Beep Beep: The History of George Laurer and the Barcode

How a 67-cent pack of Juicy Fruit, and a guy who said no, changed the way we shopped

Forty-five years ago Clyde Dawson handed over a 10-pack of Wrigley’s Juicy Fruit chewing gum to checkout clerk Sharon Buchanan in the Marsh Supermarket in Troy, Ohio. It was 8 a.m. and Dawson wasn’t any ordinary shopper — he was Marsh’s director of research and development — and this wasn’t any ordinary transaction.

History was made, and it cost 67 cents.

This was the first time the Universal Product Code (UPC) barcode — the small black-and-white label we see on all the items we buy from stores — had been used in a commercial environment. Clyde Dawson was asked a year later whether he felt the implementation of barcode scanning in his stores was beneficial.

“Decidedly yes,” he told me. “For a 14-item order, the manual system handles 45 customers per hour; the scanning system 51 — a 13% improvement in throughput.” It might not have been the most impassioned answer, but Dawson was prescient. Four decades on, barcodes dominate our lives. A 67-cent packet of gum has ballooned into an enormous industry, and five billion barcodes are scanned each and every day.

“One application of the invention,” they wrote, “is in the so-called supermarket field.”

But how did we get to this point, and who was responsible for the UPC barcode?

Were it not for a radio and TV repair instructor named Mr. Kuttlechuck, George Laurer would likely have ended up a ne’er-do-well.

“At times I wasn’t the upright teenager I should’ve been,” Laurer admits. While in his freshman year at Forest Park High School in Baltimore, Maryland, Laurer contracted polio, taking him out of the regular classroom routine for nearly two years. When he did return, World War II interrupted his education again.

After the war, Laurer joined a radio and TV school. A year later, Kuttlechuck took Laurer aside and told him he should go to college. Kuttlechuck pulled a few strings, and Laurer joined the engineering school at the University of Maryland.

In 1951, Laurer graduated into a tough job market. With a friend, he set off on a trip along the east coast to apply for work at the country’s biggest and brightest engineering companies: RCA, General Electric, and IBM. Laurer had been offered a job before graduation with the U.S. Navy Electronics Laboratory, but the offer had been withdrawn before he could turn up for work, and he was determined to accept any fair offer. When IBM officials at Endicott, New York offered him $80 a week, he accepted, and began his tenure at the company.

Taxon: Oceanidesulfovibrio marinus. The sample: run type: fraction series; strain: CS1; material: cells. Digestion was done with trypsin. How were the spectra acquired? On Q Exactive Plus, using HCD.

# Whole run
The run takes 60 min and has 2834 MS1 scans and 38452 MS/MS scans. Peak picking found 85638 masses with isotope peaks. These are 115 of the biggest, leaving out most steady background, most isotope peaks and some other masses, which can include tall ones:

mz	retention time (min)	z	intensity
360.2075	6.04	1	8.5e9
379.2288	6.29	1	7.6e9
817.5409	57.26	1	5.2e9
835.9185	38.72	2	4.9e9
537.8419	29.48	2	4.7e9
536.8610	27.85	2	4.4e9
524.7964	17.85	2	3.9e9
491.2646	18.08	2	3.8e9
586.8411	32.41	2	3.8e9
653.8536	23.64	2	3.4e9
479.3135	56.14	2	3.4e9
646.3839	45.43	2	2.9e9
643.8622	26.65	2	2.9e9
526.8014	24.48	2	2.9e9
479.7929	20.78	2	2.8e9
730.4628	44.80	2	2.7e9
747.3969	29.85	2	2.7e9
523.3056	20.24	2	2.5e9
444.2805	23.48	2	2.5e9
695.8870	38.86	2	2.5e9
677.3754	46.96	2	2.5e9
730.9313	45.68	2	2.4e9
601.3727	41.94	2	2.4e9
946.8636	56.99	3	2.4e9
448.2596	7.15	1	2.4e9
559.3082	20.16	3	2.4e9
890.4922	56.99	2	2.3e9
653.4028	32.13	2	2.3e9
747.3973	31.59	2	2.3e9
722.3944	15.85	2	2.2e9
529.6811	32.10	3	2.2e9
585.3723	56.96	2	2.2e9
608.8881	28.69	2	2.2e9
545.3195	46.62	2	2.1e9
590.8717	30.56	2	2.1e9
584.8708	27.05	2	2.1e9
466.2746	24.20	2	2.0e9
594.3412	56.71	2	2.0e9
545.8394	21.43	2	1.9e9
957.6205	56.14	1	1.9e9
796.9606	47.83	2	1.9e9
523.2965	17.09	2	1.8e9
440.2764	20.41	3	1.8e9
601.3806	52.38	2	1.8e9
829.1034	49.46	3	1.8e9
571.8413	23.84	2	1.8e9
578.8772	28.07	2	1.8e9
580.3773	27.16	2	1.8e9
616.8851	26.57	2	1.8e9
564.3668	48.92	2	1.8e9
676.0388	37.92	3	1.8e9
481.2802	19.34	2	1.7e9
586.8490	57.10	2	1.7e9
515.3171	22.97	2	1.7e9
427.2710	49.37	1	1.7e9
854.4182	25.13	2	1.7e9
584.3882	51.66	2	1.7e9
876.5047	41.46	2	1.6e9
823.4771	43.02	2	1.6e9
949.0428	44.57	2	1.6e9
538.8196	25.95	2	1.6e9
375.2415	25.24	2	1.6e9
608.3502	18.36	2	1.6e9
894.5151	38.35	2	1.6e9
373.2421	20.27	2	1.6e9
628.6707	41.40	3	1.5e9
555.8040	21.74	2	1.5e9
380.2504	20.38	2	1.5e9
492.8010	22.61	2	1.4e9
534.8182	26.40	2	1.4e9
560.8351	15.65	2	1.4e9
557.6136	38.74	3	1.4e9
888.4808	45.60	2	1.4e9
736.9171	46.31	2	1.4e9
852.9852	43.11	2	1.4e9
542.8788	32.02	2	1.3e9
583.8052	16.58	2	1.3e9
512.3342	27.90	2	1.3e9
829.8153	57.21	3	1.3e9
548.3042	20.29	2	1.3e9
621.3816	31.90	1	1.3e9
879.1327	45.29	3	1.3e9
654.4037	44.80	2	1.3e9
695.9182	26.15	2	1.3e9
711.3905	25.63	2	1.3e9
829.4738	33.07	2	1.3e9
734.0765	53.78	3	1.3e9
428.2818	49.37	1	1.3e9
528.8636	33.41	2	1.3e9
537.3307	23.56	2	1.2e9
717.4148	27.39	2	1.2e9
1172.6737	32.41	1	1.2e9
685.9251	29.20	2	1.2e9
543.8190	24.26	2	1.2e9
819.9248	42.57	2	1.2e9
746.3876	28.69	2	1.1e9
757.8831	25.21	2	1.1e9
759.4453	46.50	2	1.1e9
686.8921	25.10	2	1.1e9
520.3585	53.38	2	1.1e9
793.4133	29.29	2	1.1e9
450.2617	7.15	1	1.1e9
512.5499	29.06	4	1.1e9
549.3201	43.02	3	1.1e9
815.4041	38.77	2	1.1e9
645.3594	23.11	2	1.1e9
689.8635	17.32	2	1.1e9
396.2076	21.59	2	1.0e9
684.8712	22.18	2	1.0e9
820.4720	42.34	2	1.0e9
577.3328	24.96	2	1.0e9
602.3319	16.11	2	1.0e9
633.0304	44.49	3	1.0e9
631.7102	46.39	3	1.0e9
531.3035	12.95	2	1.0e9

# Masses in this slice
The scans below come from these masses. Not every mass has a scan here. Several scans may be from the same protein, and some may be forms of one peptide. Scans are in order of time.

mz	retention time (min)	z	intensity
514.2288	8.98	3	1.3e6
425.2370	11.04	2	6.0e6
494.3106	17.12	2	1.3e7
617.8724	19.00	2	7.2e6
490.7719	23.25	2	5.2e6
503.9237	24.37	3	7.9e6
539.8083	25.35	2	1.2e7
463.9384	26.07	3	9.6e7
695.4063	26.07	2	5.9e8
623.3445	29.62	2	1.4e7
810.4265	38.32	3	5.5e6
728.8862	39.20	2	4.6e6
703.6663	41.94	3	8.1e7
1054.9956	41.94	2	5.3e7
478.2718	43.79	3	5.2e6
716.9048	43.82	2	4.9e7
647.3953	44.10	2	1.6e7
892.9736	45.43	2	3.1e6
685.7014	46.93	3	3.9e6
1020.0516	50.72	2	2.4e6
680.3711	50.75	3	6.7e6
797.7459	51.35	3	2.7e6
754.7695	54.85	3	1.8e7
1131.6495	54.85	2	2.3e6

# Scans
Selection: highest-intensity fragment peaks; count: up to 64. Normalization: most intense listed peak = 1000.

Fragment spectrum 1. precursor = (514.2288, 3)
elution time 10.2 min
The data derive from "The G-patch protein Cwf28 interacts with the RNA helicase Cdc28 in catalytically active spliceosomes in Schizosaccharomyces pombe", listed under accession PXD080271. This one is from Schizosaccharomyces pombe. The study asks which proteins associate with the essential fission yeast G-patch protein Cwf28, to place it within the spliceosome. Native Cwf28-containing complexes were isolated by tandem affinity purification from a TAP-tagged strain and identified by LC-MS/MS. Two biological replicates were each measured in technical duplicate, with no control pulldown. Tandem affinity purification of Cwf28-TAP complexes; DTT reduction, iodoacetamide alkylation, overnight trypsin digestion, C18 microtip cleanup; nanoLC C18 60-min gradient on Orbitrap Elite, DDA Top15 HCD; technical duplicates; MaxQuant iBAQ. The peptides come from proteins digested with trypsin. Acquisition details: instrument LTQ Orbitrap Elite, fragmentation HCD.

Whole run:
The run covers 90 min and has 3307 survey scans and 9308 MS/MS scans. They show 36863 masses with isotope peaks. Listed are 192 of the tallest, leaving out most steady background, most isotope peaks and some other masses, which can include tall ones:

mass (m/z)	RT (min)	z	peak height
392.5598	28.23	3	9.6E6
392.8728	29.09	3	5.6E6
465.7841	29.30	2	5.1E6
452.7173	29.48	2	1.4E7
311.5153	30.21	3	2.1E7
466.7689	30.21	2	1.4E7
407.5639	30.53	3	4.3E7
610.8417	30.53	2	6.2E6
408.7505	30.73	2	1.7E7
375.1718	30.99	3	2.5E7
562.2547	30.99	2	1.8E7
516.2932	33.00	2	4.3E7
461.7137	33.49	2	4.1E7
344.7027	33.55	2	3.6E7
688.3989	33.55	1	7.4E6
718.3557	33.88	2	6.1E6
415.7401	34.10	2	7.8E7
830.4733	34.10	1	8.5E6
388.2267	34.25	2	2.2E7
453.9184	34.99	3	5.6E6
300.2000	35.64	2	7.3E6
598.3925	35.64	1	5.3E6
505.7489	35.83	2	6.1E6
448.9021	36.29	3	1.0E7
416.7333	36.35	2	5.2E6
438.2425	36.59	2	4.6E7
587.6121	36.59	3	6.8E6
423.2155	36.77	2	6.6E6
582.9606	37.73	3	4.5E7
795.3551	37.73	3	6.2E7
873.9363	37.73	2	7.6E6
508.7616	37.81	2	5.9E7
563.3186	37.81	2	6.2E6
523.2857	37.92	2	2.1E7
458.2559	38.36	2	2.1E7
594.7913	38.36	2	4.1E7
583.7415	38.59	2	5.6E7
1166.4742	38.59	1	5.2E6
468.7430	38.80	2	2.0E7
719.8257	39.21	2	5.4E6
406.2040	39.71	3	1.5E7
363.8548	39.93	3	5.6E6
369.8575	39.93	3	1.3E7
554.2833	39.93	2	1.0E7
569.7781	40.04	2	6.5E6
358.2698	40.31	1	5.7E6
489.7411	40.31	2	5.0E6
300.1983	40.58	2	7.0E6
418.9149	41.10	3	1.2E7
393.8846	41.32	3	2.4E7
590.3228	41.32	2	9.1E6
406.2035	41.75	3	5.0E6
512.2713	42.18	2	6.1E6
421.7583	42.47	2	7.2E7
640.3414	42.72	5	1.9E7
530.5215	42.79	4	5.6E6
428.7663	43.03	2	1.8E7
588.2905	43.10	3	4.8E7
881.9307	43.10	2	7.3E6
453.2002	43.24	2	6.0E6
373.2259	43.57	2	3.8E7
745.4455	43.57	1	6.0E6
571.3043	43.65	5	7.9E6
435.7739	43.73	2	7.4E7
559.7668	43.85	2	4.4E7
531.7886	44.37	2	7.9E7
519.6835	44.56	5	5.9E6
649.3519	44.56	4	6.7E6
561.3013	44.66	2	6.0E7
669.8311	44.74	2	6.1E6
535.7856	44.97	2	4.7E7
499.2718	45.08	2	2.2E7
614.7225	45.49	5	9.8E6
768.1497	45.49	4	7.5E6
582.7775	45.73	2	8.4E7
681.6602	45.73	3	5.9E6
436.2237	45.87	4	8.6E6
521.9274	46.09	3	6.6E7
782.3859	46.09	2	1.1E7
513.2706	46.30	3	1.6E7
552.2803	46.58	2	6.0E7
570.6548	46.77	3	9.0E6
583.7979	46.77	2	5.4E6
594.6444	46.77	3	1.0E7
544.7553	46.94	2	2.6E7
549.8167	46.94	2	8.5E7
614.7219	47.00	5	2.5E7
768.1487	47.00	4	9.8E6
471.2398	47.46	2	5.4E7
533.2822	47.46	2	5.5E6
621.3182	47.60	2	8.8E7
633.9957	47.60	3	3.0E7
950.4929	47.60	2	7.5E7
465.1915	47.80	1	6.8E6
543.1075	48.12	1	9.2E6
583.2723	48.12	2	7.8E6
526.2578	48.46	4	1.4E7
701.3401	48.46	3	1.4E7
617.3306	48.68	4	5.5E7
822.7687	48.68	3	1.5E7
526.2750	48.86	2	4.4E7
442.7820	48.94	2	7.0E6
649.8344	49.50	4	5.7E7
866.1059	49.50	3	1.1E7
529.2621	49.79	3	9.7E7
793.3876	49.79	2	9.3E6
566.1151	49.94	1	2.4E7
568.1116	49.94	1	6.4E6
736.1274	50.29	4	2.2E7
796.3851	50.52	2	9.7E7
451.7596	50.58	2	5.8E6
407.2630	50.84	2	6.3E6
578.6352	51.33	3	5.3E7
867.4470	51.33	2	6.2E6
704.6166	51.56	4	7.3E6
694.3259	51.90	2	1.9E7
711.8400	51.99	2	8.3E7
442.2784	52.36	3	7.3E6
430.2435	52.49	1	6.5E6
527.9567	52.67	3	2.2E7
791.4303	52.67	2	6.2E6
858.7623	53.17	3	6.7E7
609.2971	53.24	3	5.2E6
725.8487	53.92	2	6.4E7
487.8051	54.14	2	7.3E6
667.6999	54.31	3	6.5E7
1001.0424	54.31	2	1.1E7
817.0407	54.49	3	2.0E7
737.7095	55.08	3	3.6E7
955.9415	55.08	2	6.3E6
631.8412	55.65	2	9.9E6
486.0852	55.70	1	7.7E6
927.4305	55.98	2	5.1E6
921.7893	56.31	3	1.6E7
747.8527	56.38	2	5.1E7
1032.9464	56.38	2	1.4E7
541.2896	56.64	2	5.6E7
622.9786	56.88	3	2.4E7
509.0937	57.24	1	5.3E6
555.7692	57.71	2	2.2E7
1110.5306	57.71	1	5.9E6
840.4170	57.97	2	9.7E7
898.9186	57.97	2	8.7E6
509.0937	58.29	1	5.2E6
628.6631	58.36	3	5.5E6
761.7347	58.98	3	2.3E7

While Laurer worked his way through college and into IBM, another pair of engineers was forming thoughts about a means through which items could be classified and recorded. On October 20, 1949 Bernard Silver and Norman Joseph (“Joe”) Woodland — who would later work at IBM with Laurer — submitted a patent application for a technology he called Classifying Apparatus and Method.”

The nine-page document was granted patent number 2,612,994 just shy of three years later, and in it Woodland and Silver outlined the rudimentary design of a barcode-like system. “One application of the invention,” they wrote, “is in the so-called supermarket field.”

By this point Woodland, like Laurer, was employed by IBM, who passed on the concept behind Laurer’s patent. Woodland’s conception of the barcode — a series of concentric circles in a ‘bullseye’ formation — ended up in the hands of engineers at RCA, one of IBM’s main competitors, in 1952. Both Laurer and Woodland occupied themselves with other projects.

Supermarkets realized the benefits of computerized categorization of their products soon after Woodland and Silver’s patent was granted. By the mid-1960s, brash bold futurism and the first inklings of a modern society meant supermarkets stretched across the country, replacing simple and small grocery stores. The average store offered around 10,000 products up for sale; overall a million different items were sold at supermarkets across the United States. It became a headache for retailers.